Chinese Chess or Xiangqi is the most popular game throughout most of Asia, e.g. China, Hong Kong, Taiwan, and Singapore. Since its conception centuries ago, the game has stayed true to original form. The name Xiangqi is pronounced as Shiang-Chi. Translated, it is called the Elephant Game.
Chinese Chess sets consist of one cardboard, and red and black pictograms for the flat wooden counters. For such an enjoyable game, it is quote inexpensive.
On the Xiangqi board, there are nine vertical lines and ten horizontal lines. There is a central-horizontal gap, which is known as the River. The river interrupts all the vertical lines. There are two palaces – a Black palace and a Red palace – located at opposite sides of the board. Each palace is marked by a cross that connects to the four corner points. These points do the work of the line intersections, on which Xiangqi is played. (in Orthodox Chess, these points are replaced by squares.) There are L-shaped markings on the board to differentiate the points of Cannons and Pawns. Now, these markings have become optional.
With regard to game pieces, each player begins with one King, two Elephants (Ministers or Bishops), two Knights (Horses), two Rooks (Chariots), five Pawns (Soldiers), two Cannons, and two Mandarins (Guards). They are placed from left to right on the bottom and top rows: a Rook, a Knight, a Minister, a Guard, a King, a Guard, a Minister, a Knight, and a Rook.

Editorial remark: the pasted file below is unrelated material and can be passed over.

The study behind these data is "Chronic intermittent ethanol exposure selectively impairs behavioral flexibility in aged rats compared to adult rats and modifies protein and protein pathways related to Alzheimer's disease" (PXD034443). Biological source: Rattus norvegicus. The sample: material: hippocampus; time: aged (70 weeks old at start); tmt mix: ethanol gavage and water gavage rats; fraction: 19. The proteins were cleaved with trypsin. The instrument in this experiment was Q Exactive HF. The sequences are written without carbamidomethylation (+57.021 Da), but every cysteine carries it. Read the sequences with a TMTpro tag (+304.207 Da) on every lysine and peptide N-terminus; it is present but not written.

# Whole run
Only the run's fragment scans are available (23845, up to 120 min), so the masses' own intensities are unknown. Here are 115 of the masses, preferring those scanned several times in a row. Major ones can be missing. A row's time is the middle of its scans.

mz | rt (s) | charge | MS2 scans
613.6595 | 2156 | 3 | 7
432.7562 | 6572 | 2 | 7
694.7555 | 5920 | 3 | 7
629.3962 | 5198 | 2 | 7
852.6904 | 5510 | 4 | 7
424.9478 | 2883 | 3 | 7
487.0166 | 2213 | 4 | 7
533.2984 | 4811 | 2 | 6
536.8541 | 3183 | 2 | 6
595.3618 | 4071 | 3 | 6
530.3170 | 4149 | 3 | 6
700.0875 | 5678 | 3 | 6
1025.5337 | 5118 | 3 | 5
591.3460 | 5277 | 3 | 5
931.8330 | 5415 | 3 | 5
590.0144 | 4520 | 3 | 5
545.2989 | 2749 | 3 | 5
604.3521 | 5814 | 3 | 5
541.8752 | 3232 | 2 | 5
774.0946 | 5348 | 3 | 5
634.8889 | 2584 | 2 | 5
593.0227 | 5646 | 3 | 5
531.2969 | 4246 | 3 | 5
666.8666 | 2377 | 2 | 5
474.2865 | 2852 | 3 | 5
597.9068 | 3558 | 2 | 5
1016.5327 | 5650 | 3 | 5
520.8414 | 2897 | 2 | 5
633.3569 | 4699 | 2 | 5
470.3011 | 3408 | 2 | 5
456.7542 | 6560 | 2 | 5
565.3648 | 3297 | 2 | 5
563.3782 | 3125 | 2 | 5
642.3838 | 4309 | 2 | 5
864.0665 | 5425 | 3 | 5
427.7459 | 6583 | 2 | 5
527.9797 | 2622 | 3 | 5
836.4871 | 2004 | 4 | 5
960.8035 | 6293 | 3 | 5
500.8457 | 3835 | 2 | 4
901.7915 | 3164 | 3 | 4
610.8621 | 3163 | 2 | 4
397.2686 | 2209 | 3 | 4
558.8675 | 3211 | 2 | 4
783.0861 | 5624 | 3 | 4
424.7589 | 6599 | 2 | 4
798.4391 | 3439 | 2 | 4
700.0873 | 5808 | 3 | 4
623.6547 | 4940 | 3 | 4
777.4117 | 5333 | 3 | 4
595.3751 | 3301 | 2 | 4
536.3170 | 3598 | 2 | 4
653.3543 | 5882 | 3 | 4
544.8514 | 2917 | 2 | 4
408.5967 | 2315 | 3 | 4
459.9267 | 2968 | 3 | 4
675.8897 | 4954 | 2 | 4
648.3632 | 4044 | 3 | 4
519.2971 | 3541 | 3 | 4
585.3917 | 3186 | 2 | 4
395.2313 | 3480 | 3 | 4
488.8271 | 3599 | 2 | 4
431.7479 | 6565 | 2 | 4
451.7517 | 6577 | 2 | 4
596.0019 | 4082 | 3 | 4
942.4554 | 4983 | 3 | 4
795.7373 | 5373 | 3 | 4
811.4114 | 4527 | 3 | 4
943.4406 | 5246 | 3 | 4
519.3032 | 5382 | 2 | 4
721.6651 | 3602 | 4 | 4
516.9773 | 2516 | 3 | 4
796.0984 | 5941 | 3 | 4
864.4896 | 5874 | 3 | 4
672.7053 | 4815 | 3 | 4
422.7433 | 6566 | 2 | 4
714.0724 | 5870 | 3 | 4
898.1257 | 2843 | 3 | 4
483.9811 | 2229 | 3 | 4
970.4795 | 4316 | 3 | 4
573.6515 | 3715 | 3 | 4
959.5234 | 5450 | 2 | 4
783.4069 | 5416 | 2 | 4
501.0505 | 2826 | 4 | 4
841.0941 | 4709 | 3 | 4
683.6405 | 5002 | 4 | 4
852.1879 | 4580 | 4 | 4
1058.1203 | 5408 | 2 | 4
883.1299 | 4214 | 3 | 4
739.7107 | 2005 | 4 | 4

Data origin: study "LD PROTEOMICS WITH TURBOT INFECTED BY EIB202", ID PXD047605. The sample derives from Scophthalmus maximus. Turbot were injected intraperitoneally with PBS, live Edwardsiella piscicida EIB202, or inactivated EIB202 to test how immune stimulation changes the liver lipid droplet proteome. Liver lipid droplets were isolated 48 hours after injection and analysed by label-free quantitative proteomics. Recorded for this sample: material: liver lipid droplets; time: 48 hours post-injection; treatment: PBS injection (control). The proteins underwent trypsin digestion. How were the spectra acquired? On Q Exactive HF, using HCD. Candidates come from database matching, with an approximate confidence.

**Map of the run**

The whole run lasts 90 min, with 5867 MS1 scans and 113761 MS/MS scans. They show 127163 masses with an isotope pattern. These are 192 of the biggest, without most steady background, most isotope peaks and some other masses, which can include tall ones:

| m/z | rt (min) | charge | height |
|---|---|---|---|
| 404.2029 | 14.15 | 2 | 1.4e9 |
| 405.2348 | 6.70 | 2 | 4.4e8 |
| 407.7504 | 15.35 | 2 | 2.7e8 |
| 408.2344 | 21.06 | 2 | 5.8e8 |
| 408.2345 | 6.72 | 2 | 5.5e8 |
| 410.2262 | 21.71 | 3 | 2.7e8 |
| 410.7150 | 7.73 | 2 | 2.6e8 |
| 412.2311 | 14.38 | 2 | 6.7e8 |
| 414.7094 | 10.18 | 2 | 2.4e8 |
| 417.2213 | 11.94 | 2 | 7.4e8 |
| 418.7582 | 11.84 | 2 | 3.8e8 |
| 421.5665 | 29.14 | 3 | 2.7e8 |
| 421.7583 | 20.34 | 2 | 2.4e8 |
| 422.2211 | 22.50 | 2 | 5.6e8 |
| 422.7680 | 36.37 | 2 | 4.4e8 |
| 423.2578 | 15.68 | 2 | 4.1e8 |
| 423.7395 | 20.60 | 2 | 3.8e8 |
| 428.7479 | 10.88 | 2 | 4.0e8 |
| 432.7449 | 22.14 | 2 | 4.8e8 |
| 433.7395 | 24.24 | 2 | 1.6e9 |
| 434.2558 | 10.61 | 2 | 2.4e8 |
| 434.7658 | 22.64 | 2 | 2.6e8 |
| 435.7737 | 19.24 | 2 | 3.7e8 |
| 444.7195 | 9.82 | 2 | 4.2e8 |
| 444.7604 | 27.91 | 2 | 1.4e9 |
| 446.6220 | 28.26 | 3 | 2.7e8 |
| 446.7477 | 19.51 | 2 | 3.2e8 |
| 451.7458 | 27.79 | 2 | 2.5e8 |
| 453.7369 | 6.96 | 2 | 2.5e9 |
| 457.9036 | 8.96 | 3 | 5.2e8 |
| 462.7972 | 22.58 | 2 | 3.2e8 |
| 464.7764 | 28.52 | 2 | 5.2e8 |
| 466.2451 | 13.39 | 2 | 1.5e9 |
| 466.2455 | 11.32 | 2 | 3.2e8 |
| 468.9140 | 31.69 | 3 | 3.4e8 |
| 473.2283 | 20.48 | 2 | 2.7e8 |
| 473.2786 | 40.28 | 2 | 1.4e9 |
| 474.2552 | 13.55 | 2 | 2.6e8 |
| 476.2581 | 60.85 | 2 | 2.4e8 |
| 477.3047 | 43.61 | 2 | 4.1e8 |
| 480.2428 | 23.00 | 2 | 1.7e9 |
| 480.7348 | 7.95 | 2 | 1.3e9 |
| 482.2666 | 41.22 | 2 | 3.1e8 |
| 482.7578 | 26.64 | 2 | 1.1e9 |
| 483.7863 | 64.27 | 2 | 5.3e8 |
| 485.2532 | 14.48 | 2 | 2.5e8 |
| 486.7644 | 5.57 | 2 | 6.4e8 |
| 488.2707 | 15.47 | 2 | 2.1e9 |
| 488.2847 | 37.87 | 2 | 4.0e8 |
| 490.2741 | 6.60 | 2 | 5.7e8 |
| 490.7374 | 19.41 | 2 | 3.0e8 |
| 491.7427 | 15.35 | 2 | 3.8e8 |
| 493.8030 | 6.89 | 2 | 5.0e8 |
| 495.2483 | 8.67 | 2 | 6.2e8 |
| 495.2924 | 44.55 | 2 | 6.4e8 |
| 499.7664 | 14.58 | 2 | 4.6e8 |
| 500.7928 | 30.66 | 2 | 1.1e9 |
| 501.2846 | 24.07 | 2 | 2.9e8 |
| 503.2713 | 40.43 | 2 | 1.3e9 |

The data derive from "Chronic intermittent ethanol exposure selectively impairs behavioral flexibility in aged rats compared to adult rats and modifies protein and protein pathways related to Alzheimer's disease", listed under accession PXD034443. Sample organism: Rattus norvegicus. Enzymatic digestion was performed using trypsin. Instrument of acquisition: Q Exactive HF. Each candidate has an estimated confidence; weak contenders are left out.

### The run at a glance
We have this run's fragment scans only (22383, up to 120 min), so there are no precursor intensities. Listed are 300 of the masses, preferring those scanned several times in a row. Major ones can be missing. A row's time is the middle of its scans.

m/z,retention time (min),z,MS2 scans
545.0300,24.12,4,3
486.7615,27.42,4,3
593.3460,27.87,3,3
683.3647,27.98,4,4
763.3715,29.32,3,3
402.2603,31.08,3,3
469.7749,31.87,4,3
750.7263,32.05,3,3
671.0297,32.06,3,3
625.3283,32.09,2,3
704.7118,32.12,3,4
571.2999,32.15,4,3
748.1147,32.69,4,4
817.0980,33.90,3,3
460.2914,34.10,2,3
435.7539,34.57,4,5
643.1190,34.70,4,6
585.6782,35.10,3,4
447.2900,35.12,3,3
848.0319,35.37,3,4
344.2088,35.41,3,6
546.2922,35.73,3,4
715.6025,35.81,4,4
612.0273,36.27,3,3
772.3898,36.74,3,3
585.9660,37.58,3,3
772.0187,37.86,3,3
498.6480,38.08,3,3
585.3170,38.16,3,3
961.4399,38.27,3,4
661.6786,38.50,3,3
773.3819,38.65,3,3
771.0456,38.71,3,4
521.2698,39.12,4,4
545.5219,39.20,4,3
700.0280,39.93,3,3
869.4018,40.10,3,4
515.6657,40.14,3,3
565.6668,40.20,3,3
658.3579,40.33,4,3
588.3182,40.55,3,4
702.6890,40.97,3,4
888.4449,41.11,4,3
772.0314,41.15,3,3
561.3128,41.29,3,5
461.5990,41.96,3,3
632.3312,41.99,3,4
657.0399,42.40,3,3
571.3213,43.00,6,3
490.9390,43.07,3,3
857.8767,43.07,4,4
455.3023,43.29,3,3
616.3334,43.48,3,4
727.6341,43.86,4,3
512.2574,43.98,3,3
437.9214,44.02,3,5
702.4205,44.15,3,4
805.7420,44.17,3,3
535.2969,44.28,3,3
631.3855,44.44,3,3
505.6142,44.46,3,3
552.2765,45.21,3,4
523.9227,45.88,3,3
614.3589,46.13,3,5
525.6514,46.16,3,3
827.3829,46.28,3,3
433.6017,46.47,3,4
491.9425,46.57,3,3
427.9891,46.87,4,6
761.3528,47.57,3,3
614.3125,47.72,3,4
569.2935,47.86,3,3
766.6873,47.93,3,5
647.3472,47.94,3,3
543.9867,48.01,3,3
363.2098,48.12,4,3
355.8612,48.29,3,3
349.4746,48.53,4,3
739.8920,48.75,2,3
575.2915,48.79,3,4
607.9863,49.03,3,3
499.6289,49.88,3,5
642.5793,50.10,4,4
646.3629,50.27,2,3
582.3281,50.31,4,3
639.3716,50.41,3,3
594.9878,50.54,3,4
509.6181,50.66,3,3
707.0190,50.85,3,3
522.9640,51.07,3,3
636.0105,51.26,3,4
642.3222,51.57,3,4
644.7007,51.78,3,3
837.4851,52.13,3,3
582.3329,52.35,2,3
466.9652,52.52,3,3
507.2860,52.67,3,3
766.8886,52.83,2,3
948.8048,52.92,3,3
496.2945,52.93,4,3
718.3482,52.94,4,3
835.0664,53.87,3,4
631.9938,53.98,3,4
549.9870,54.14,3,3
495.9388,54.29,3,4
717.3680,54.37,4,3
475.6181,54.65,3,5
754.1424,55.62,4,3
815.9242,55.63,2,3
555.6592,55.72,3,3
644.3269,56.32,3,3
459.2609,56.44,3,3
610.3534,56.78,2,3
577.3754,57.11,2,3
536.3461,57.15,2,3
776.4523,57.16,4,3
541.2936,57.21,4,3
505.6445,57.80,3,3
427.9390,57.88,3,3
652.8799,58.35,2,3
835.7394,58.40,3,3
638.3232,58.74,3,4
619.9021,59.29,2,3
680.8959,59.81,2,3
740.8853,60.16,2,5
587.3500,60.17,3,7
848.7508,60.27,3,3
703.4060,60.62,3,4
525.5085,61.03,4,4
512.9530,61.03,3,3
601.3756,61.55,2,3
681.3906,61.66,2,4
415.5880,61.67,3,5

The Movement of Pieces
- King or General
- Knights or Ma
- Cannons or Pao
- Mandarins or Guards
Unlike Western Chess, the red and black Kings are symbolically different. In Xiangqi, the King cannot move diagonally, nor can it leave the palace. Further, the two Kings are not placed face to face. In contrast to Western Chess, if both Kings are on an open file, then the King of rival party cannot move in order to occupy that file.
Elephants move diagonally up to two points. They cannot jump over any occupied points. As the Elephants are confined to the River, they can move only up to seven points total.
The Knight moves only in L-shape and cannot jump over the occupied points.
The Rook moves in a straight line in any direction.
In Xiagnqi, the movement of Pawns varies from those in Western Chess. Initially, a Pawn moves forward by one point. It does not move either left or right. However, both capturing and passive movement of Pawns are same as in western Chess.
The Cannon has different passive and capturing movements.
The Mandarins move diagonally up to one point. They never leave the palace. These are also symbolically different between red and black, with their movements being the same.
The red starts the game. As usual, the game ends with checkmating or stalemating. Note: one cannot check or stalemate thrice in a row.